Thank you for this explanation.  I do think there may be valid reasons to have some sort of rite, be it ordination or not, for deacons and to place them all under one umbrella.  If we continue having synodical deacons, deacons, deaconesses there would need to be some basis of certification, e.g., education/experience.  In some respects, the role of the deacon related to service is defined by one's call, be it prison ministry, nursing home, social service, etc.  But as clergy find that their call doesn't hold their service solely in the congregation, the role of deacon is the same.  I consider myself a deacon; that is, 24/7.  If an opportunity for ministry arises I act.  A colleague died quite suddenly mid-air from NY to Brussels.  I received permission to use a conference room for a time of prayer and sharing.   I'm slightly uncomfortable using this word on a board most likely dominated by clergy, but deacons -- called to word and service (that is, outside of the church) -- do have authority in their role to carry out their task and perhaps ordination might foster that authority.  I am not speaking to pastoral authority in the congregation, just to be clear.

Just out of curiosity, is anyone familiar how the role of deacon is seen in the NALC?

Steven Tibbetts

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Re: Ordained Deacons
« Reply #22 on: April 18, 2018, 02:36:23 PM »
I'm slightly uncomfortable using this word on a board most likely dominated by clergy, but deacons -- called to word and service (that is, outside of the church) -- do have authority in their role to carry out their task and perhaps ordination might foster that authority.  I am not speaking to pastoral authority in the congregation, just to be clear.


In the Catholic, Orthodox, and Anglican churches, deacons are clergy, as they are in Lutheran churches (such as the Swedish Church) that have adopted the 3-fold ministry.  With this proposal, it would be so in the ELCA, too.  FWIW, this pastor is perfectly comfortable with that.

Pax, Steven+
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MaddogLutheran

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Re: Ordained Deacons
« Reply #23 on: April 18, 2018, 03:11:02 PM »
I'm slightly uncomfortable using this word on a board most likely dominated by clergy, but deacons -- called to word and service (that is, outside of the church) -- do have authority in their role to carry out their task and perhaps ordination might foster that authority.  I am not speaking to pastoral authority in the congregation, just to be clear.


In the Catholic, Orthodox, and Anglican churches, deacons are clergy, as they are in Lutheran churches (such as the Swedish Church) that have adopted the 3-fold ministry.  With this proposal, it would be so in the ELCA, too.  FWIW, this pastor is perfectly comfortable with that.

Pax, Steven+
Yes, and I am equally comfortable with that.  In this discussion, my prior comments were based on this assumption that ELCA deacons would be clergy--which is why we would be ordaining them, not just installing/commissioning/consecrating them.  And if they are clergy, I also assume that would include a liturgical role based on historic church practice.  But of course, if some imagine these deacons might be a poor man's pastor authorized to celebrate holy communion in places that cannot afford a pastor, then there could be some bumpy road ahead trying to ground their office in historic church practice.  OTOH, maybe I should be thankful if there is even that much clericalism to be found, since we already have "authorized" lay people celebrating communion in some corners of the ELCA.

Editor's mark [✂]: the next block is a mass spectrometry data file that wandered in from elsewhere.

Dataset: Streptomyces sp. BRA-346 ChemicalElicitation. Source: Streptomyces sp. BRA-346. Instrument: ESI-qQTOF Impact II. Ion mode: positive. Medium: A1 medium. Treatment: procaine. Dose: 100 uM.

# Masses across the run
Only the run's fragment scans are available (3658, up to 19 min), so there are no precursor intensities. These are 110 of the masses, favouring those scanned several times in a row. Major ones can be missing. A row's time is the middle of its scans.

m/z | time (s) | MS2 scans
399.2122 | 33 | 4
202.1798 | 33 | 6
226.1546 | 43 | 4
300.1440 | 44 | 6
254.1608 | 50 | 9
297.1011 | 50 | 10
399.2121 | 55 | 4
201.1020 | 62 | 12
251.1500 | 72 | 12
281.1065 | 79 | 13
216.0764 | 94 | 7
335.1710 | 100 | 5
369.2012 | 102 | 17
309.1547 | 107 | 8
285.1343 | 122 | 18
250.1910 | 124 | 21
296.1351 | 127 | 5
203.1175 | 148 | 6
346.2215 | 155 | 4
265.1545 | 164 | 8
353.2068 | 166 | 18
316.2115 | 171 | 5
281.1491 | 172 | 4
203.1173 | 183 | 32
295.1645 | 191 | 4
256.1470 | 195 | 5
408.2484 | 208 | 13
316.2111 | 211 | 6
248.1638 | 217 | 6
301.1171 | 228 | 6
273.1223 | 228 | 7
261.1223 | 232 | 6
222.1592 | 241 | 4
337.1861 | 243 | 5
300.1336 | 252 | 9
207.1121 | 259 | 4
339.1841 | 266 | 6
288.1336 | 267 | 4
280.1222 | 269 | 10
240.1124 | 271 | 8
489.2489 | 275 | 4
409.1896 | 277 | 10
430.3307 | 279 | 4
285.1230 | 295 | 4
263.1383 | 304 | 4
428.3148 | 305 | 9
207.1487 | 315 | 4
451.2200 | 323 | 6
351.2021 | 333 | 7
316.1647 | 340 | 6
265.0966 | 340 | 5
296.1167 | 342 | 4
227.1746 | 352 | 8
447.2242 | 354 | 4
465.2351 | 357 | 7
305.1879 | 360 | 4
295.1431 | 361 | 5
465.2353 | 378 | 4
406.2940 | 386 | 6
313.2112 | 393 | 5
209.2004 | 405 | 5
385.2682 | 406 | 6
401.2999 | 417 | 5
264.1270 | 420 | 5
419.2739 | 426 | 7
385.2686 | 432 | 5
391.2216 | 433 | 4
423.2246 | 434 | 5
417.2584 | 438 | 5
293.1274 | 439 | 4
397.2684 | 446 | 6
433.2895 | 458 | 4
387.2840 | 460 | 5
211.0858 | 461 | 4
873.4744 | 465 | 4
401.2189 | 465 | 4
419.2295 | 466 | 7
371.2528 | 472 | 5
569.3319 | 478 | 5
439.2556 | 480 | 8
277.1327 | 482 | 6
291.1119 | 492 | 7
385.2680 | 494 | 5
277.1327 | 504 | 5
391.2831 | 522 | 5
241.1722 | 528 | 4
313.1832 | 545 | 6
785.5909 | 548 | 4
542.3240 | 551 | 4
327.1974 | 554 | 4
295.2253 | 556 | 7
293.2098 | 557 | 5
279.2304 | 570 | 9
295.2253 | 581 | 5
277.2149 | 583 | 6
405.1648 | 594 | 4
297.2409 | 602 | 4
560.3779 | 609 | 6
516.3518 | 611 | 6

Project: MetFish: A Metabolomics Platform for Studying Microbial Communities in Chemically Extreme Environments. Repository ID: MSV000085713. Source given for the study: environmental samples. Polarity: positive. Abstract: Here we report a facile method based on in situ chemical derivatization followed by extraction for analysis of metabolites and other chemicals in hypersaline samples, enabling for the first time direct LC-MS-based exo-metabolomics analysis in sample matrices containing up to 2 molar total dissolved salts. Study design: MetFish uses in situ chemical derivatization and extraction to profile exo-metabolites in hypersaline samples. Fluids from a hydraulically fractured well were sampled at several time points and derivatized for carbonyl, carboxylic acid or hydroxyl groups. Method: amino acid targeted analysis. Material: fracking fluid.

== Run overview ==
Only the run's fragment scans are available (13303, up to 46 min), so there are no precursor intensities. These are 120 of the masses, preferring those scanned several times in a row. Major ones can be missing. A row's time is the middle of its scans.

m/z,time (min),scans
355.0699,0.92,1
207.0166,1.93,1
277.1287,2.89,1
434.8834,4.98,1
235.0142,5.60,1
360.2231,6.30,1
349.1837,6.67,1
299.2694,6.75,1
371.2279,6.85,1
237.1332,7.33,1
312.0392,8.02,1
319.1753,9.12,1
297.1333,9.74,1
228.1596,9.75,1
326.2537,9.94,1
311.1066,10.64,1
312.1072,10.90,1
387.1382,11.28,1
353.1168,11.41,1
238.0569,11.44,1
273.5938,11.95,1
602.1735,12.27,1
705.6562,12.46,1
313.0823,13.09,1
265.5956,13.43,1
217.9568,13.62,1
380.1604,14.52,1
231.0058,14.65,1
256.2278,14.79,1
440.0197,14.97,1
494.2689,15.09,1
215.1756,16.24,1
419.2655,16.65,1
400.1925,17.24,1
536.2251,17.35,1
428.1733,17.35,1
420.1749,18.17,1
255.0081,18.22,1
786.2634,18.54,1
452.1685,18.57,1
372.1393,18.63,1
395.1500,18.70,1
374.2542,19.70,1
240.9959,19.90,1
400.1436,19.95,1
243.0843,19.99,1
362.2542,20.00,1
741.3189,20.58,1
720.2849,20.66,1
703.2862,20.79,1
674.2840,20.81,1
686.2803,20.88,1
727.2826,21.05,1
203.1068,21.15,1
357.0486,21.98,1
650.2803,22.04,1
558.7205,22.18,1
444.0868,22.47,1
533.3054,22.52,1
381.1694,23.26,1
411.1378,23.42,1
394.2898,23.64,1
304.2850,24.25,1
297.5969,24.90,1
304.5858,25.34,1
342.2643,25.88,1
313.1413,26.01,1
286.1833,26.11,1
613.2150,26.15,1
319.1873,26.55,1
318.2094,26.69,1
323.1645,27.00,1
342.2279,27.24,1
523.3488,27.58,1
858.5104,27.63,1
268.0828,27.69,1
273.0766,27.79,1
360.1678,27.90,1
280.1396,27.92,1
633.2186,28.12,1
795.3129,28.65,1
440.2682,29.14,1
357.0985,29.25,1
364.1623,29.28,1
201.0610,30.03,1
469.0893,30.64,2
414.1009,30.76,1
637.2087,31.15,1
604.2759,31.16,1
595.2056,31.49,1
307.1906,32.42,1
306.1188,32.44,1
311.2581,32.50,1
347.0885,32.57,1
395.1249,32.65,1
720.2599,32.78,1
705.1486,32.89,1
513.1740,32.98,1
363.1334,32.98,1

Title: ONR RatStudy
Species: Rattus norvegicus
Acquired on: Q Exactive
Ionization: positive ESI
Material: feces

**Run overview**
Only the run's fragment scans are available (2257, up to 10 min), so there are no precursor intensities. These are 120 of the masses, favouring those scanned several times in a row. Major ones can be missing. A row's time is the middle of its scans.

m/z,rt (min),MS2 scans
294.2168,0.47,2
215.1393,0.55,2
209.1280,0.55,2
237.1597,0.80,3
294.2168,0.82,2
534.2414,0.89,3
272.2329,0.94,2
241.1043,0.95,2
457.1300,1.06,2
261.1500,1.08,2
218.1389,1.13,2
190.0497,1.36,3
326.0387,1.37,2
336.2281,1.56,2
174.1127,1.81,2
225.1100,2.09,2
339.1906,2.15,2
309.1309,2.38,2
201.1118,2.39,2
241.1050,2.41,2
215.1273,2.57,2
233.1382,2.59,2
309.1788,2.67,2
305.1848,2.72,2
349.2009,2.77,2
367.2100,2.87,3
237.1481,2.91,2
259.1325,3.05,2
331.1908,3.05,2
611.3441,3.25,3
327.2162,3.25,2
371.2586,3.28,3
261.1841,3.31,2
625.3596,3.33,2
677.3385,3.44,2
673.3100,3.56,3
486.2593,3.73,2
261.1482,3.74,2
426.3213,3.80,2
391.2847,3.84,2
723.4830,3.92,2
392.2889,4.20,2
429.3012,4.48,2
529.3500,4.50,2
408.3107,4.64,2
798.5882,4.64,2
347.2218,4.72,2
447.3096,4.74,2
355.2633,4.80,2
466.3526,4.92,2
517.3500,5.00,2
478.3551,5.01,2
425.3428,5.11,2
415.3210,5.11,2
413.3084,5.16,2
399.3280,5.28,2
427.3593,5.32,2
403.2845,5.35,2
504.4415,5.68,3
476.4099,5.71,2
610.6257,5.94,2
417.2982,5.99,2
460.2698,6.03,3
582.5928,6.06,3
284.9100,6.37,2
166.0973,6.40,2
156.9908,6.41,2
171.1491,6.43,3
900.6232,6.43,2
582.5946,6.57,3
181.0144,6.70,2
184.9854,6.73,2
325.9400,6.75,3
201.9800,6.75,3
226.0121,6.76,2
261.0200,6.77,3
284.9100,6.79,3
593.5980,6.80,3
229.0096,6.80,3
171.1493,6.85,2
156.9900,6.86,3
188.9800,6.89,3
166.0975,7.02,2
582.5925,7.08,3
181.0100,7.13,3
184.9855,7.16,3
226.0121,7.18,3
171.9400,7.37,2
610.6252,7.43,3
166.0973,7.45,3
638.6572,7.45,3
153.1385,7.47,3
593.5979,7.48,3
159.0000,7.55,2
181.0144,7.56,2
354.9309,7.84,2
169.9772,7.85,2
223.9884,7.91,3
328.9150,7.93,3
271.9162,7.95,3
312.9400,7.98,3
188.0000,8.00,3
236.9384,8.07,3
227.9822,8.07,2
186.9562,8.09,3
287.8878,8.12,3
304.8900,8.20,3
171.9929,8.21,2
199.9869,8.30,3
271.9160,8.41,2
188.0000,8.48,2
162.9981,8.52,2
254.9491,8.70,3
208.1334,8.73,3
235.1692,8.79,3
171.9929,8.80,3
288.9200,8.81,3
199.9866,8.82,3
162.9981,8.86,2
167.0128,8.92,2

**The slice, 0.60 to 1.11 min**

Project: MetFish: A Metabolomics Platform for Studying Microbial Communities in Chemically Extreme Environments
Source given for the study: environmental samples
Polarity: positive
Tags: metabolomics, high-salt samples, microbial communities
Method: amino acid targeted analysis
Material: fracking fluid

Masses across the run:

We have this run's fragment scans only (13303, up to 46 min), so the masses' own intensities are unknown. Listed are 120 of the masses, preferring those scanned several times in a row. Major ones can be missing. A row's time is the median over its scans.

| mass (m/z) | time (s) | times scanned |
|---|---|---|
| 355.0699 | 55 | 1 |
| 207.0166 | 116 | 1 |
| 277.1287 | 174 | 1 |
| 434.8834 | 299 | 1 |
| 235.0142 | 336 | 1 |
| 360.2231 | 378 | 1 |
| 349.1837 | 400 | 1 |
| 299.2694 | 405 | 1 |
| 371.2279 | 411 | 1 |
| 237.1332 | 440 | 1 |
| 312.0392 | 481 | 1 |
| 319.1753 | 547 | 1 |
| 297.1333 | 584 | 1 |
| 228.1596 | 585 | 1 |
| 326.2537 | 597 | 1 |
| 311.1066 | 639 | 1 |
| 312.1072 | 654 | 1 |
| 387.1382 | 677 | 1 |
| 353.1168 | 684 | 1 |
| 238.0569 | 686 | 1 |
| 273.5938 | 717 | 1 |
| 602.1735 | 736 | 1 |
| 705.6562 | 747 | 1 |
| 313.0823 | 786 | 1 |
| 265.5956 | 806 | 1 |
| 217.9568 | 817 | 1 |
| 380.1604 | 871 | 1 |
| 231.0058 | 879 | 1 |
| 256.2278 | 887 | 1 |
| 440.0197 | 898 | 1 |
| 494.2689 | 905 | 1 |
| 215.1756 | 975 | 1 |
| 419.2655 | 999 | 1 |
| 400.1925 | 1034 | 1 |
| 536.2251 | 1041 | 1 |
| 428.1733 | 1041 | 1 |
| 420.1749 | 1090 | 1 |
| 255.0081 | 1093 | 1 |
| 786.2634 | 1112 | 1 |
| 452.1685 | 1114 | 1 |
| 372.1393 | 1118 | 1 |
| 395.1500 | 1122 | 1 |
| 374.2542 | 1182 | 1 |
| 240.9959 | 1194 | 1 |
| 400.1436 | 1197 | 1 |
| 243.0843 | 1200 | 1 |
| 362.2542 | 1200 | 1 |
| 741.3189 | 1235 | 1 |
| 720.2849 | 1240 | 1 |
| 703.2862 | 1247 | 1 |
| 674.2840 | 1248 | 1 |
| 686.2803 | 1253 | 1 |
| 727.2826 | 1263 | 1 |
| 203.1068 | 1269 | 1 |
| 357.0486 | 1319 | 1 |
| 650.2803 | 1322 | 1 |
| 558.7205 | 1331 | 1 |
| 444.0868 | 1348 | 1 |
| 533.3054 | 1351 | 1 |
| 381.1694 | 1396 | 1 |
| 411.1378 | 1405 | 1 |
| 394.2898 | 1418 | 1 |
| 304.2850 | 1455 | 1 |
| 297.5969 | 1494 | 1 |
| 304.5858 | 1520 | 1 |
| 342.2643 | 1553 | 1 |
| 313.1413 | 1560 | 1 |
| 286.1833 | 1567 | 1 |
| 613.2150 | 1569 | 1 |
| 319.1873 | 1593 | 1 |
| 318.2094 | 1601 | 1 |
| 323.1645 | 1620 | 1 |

Sterling Spatz
« Last Edit: April 18, 2018, 03:27:35 PM by MaddogLutheran »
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Eileen Smith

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Re: Ordained Deacons
« Reply #24 on: April 18, 2018, 03:33:13 PM »
I'm slightly uncomfortable using this word on a board most likely dominated by clergy, but deacons -- called to word and service (that is, outside of the church) -- do have authority in their role to carry out their task and perhaps ordination might foster that authority.  I am not speaking to pastoral authority in the congregation, just to be clear.


In the Catholic, Orthodox, and Anglican churches, deacons are clergy, as they are in Lutheran churches (such as the Swedish Church) that have adopted the 3-fold ministry.  With this proposal, it would be so in the ELCA, too.  FWIW, this pastor is perfectly comfortable with that.

Quite honestly, it's worth a lot!

Pax, Steven+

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Re: Ordained Deacons
« Reply #25 on: April 18, 2018, 06:51:55 PM »
Just out of curiosity, is anyone familiar how the role of deacon is seen in the NALC?

I am not a member of NALC, but I did notice this on their website: https://www.thenalc.org/certification-of-pastors-and-lay-ministers/. Ordained pastors, and lay ministers (associate in ministry, diaconal minister, deaconess). Someone in NALC perhaps can elaborate.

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Re: Ordained Deacons
« Reply #26 on: September 06, 2020, 04:29:35 PM »
Deacons ordained in Lund, Sweden this morning. You can skip the long introduction.

https://www.youtube.com/watch?v=-3kTMiYB9Q8